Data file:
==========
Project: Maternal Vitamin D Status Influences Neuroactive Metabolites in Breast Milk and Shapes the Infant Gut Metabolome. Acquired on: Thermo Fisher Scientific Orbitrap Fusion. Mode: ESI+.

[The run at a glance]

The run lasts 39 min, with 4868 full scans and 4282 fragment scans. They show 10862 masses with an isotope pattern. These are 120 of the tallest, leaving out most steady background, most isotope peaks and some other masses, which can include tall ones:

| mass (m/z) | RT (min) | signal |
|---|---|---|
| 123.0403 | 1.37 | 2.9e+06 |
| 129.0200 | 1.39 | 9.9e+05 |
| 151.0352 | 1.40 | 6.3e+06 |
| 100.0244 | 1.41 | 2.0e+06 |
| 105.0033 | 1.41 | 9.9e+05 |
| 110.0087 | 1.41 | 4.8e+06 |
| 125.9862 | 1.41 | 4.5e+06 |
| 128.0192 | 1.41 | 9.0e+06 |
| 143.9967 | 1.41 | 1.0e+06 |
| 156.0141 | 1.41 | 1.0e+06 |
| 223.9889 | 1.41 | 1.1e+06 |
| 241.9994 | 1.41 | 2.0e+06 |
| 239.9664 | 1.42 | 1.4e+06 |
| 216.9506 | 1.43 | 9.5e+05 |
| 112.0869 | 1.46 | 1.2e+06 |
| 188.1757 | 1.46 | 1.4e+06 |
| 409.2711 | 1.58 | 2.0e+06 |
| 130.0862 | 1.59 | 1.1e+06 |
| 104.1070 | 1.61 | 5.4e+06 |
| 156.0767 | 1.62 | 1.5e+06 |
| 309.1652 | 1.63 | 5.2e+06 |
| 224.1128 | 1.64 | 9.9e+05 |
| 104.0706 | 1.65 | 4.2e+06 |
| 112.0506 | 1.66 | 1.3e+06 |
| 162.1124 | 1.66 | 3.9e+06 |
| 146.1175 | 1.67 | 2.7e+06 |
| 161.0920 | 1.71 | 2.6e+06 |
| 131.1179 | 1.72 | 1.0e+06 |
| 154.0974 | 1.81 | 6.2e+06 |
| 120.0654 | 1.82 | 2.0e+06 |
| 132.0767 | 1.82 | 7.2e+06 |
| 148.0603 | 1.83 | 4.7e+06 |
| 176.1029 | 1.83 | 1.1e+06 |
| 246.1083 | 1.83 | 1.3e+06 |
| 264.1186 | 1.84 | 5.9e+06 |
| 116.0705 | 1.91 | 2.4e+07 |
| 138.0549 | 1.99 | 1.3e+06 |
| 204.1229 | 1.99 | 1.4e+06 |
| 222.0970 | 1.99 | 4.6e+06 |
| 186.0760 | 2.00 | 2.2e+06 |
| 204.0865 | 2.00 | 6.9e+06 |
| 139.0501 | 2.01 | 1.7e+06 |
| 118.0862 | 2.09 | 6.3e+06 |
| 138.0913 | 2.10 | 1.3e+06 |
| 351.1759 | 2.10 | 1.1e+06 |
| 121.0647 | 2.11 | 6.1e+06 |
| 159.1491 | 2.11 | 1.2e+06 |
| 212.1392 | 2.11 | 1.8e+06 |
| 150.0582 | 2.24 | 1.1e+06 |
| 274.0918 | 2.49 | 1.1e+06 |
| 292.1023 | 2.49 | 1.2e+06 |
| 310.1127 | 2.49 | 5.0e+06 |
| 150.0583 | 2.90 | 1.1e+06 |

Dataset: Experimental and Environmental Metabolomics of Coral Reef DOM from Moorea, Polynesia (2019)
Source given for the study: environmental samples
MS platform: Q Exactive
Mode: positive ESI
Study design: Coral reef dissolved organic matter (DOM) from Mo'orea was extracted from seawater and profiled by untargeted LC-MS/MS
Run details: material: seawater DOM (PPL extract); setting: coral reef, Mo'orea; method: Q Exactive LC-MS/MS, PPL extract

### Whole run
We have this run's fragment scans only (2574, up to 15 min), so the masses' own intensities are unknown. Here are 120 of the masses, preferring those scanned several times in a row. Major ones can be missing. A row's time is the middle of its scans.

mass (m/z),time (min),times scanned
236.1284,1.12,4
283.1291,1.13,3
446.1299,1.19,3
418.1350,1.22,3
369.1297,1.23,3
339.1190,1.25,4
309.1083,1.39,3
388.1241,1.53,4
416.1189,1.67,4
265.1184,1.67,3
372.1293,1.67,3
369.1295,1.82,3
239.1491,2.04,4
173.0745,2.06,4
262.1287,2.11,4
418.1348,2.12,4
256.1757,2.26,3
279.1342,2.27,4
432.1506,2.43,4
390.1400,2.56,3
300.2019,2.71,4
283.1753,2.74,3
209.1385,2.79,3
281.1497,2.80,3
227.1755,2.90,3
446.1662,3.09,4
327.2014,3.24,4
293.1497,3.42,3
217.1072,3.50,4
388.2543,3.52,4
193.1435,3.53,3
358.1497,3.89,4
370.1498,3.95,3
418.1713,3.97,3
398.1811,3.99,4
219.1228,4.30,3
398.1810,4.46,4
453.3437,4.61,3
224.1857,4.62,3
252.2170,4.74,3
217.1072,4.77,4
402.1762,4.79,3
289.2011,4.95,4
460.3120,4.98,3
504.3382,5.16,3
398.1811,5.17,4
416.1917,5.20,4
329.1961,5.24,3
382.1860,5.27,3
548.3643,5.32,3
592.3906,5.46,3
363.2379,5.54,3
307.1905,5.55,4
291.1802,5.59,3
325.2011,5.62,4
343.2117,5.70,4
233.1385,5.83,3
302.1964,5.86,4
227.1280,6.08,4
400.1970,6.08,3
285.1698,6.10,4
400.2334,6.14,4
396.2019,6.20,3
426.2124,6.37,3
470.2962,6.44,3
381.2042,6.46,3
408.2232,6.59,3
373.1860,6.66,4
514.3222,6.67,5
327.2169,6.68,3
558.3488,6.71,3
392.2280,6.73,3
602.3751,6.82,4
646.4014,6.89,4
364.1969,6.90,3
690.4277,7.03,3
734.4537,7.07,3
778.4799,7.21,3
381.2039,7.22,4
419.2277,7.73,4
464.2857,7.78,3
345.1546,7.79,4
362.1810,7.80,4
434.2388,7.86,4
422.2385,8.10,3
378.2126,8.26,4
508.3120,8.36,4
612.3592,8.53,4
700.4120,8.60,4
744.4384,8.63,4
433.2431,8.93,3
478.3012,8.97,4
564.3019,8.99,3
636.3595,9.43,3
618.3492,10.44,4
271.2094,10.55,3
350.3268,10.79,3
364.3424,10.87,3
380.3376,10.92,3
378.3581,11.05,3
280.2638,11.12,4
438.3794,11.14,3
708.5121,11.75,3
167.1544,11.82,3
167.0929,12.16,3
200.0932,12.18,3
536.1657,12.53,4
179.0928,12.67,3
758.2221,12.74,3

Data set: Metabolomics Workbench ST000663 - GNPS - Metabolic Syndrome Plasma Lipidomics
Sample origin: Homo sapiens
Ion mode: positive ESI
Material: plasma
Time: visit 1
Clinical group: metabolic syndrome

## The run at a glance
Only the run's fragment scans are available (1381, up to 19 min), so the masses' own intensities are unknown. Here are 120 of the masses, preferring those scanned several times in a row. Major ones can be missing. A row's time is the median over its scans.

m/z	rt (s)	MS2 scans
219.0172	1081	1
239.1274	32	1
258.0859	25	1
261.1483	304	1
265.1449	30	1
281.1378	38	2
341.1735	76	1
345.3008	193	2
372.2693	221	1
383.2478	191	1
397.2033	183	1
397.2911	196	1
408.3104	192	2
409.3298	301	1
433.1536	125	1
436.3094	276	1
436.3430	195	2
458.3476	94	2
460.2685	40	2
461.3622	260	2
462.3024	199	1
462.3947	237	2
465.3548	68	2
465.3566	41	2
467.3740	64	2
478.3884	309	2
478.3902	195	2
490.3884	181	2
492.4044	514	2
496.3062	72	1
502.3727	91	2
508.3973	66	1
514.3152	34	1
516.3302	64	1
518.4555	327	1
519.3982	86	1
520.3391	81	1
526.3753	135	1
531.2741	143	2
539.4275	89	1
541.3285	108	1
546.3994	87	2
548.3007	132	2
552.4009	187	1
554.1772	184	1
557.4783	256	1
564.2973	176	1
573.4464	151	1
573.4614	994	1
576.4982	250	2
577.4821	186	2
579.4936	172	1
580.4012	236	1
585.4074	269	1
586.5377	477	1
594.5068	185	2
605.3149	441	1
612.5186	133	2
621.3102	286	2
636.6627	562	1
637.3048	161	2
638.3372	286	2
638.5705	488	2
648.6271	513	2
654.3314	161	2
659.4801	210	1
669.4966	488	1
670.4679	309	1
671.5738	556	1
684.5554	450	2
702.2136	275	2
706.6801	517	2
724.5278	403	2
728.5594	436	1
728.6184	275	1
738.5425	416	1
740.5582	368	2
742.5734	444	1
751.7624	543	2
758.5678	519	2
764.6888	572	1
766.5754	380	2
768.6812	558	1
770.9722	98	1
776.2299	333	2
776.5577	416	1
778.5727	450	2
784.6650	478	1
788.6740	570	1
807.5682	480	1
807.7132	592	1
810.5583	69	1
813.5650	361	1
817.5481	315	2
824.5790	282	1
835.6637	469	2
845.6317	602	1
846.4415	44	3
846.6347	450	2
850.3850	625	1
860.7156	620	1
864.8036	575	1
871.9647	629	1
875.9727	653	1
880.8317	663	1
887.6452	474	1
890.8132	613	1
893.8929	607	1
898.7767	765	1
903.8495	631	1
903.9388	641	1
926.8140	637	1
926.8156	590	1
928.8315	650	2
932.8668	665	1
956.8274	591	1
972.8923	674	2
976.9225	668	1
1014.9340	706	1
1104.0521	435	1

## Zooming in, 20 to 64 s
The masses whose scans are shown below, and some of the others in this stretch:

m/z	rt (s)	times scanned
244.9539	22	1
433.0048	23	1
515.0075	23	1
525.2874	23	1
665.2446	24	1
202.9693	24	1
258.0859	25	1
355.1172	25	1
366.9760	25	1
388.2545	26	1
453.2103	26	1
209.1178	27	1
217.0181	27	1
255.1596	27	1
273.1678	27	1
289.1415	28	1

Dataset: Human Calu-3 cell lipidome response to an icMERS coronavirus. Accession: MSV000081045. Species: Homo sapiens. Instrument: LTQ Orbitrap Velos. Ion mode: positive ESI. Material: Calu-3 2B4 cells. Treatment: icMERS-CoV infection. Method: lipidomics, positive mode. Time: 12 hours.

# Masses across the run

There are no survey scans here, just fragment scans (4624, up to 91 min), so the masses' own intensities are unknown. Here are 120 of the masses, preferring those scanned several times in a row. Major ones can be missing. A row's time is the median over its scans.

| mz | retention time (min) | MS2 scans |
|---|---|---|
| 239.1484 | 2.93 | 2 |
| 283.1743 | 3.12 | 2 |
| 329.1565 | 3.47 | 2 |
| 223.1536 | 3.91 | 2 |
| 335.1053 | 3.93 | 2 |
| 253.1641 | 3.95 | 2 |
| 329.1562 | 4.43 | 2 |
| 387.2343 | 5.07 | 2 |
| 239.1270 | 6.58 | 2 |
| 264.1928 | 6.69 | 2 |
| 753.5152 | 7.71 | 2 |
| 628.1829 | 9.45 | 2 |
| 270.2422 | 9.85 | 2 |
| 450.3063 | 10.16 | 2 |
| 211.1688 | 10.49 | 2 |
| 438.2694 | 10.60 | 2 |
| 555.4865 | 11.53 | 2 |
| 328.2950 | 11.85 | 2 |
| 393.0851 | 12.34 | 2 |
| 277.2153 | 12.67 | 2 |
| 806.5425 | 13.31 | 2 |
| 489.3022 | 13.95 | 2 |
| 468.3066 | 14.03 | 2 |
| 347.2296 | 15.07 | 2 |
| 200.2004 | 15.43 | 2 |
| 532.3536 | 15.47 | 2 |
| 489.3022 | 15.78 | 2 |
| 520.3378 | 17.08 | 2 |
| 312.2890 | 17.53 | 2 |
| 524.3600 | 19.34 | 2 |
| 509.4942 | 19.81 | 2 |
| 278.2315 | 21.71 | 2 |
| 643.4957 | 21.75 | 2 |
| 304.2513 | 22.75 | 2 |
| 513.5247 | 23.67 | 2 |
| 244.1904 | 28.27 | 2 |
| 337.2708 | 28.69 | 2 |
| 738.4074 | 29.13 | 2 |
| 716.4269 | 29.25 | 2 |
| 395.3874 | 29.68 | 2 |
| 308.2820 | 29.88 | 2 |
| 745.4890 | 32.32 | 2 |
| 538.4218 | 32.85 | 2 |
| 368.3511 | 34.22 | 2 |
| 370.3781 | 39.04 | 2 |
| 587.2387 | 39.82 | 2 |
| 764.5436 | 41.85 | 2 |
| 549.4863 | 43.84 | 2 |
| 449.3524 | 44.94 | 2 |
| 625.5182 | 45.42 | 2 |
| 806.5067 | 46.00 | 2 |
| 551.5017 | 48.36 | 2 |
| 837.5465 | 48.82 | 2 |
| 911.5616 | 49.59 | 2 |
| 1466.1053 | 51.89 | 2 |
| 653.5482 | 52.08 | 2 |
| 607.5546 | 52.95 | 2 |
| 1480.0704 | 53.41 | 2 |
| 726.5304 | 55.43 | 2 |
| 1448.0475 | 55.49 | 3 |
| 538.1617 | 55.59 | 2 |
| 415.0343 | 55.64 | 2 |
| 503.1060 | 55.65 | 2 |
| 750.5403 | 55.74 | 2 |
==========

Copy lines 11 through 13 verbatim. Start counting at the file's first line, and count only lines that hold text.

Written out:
| 110.0087 | 1.41 | 4.8e+06 |
| 125.9862 | 1.41 | 4.5e+06 |
| 128.0192 | 1.41 | 9.0e+06 |